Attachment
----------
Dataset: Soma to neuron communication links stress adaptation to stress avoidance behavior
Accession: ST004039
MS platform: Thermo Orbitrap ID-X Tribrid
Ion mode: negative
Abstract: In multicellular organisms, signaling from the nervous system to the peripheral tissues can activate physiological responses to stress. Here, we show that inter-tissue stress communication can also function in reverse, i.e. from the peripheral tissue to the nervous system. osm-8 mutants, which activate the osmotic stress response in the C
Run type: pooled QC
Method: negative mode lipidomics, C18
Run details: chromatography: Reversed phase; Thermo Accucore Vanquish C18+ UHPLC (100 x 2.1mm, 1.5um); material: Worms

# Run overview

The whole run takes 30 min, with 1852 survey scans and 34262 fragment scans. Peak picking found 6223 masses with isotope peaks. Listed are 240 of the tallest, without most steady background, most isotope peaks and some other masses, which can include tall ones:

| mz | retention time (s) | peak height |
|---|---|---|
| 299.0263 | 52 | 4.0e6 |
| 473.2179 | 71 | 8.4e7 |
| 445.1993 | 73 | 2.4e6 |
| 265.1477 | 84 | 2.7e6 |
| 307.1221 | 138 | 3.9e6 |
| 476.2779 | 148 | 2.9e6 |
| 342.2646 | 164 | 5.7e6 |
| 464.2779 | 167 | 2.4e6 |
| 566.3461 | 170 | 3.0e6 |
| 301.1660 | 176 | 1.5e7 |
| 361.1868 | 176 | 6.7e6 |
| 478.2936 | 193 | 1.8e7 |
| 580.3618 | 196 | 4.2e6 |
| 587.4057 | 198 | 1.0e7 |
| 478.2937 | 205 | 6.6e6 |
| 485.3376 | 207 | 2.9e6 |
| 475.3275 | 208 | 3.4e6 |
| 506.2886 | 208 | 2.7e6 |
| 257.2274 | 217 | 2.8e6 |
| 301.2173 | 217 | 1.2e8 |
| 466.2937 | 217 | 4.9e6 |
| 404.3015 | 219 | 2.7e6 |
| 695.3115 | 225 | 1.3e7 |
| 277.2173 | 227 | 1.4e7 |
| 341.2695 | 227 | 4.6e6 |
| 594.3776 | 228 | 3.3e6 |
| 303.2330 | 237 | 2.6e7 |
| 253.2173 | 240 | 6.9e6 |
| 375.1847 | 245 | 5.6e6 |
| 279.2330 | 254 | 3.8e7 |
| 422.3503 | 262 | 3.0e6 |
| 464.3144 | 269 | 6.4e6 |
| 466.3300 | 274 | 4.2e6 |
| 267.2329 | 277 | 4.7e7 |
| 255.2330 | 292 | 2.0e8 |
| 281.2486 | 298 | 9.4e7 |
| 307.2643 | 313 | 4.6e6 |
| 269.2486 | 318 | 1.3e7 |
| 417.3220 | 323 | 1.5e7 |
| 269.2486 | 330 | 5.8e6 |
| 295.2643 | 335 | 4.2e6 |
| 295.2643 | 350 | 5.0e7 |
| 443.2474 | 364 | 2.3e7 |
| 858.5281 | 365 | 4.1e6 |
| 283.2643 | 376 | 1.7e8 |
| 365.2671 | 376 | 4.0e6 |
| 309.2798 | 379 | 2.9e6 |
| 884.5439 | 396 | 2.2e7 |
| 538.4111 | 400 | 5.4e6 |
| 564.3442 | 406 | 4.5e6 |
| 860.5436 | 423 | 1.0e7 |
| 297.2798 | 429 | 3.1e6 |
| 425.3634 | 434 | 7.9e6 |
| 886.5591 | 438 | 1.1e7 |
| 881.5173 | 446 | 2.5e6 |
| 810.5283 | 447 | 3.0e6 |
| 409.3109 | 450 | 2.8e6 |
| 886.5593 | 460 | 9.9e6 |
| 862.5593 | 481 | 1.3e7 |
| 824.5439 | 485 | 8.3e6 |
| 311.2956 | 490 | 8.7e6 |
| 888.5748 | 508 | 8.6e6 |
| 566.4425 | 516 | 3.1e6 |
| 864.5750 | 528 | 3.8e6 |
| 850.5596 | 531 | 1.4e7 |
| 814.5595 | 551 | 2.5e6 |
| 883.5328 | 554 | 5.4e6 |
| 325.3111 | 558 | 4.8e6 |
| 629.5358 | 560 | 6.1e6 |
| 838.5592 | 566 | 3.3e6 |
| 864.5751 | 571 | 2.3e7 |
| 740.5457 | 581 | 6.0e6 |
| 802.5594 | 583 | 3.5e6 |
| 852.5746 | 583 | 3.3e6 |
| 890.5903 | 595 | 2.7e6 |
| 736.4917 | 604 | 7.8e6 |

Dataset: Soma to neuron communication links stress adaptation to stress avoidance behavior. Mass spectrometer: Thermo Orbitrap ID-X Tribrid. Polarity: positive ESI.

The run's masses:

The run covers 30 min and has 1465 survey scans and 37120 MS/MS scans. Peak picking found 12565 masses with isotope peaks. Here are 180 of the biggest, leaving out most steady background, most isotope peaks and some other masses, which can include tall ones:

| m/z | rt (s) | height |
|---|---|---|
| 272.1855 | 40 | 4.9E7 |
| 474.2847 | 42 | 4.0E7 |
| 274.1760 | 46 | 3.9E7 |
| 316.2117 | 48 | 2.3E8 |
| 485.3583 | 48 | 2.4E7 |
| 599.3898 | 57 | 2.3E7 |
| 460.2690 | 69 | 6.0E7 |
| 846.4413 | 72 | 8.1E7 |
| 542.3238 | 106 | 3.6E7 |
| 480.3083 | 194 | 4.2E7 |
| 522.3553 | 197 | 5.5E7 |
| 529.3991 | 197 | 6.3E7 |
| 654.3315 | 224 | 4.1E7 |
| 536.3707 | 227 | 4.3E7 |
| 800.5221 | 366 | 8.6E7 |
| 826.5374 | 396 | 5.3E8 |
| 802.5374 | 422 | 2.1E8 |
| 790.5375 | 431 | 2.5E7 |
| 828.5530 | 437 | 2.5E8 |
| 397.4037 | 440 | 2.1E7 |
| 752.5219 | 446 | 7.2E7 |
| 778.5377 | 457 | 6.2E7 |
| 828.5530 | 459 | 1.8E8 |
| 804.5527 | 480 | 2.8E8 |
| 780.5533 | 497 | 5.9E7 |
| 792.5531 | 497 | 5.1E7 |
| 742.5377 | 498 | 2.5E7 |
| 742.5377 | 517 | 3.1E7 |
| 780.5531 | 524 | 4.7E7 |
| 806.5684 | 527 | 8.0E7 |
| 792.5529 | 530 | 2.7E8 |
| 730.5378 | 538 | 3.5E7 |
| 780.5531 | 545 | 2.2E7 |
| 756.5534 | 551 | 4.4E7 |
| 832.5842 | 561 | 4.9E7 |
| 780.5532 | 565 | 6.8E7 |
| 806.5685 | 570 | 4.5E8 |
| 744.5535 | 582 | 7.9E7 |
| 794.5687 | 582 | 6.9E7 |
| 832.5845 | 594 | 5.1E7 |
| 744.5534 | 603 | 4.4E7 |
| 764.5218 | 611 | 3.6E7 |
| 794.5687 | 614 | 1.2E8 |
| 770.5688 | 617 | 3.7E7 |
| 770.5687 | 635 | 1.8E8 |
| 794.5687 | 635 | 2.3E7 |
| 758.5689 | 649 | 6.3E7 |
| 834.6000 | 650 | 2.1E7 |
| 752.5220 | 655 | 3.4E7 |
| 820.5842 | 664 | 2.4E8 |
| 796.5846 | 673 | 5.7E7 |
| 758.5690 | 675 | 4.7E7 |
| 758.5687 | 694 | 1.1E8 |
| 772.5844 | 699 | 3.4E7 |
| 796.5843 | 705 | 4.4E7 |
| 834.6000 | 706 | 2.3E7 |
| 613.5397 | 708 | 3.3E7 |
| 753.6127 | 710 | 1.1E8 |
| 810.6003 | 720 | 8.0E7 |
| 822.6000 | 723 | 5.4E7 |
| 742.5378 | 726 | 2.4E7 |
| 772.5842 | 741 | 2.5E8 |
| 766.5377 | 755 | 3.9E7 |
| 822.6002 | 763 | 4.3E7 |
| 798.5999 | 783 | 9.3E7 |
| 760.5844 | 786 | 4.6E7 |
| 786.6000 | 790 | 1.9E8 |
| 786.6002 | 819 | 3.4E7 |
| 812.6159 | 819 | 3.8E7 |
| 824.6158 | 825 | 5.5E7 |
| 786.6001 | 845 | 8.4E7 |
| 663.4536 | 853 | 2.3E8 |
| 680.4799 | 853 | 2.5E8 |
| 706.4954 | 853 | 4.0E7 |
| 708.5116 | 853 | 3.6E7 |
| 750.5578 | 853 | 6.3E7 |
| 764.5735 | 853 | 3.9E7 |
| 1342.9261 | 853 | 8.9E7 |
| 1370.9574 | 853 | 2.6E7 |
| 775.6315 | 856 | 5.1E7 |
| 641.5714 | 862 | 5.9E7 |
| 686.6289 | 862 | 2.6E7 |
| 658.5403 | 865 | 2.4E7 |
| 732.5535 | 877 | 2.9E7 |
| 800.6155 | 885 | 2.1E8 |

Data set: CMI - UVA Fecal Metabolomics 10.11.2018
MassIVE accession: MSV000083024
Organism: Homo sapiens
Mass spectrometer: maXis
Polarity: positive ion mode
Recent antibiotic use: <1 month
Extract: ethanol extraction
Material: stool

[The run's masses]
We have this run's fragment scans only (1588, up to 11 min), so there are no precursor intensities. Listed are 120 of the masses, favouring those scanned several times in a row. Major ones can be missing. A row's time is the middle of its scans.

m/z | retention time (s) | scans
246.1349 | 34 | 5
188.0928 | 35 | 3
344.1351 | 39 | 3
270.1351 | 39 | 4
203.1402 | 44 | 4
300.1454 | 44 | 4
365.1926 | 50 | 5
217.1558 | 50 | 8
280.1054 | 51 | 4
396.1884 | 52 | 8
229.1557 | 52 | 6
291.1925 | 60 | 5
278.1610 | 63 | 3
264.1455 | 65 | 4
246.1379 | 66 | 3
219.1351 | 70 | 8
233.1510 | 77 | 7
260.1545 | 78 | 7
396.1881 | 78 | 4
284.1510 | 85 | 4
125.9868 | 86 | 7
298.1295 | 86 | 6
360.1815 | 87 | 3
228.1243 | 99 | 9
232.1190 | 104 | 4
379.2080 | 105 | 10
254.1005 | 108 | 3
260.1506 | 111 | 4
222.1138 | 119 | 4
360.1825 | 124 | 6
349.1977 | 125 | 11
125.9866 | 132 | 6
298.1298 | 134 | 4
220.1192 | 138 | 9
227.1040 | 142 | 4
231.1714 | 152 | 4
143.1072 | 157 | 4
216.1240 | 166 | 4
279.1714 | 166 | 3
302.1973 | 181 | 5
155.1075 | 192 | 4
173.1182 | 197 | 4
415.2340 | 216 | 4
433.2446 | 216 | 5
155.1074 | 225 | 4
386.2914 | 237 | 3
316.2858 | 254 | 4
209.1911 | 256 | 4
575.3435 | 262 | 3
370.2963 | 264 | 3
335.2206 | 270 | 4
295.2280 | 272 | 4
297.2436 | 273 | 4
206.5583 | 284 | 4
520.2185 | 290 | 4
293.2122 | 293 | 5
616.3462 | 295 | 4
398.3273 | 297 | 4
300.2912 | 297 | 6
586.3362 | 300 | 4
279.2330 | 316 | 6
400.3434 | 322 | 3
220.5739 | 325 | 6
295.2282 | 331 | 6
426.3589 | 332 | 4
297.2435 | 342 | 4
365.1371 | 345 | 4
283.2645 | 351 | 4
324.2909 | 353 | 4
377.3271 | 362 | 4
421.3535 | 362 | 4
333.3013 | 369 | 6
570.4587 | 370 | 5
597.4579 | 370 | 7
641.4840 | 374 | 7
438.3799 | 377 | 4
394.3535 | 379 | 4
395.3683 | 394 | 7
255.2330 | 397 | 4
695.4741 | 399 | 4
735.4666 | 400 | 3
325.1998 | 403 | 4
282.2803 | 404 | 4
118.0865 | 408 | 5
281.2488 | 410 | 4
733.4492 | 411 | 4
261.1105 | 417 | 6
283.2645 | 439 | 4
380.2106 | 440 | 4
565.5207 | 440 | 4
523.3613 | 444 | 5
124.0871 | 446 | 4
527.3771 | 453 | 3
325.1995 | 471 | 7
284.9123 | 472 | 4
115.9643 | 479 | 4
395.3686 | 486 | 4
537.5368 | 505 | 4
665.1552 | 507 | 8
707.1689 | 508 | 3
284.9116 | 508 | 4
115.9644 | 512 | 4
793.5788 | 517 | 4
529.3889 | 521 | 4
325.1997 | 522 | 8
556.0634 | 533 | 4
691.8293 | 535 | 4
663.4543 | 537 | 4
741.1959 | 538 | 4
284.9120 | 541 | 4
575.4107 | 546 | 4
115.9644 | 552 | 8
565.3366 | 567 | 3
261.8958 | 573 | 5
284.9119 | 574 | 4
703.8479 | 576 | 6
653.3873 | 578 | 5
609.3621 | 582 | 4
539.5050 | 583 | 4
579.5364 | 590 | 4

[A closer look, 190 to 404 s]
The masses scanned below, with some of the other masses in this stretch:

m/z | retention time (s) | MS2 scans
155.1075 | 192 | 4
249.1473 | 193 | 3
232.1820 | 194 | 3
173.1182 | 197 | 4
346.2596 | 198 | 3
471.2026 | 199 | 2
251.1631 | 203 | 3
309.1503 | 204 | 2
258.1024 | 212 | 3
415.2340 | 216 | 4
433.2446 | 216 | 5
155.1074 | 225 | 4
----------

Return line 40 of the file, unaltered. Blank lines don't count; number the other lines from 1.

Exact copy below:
| 253.2173 | 240 | 6.9e6 |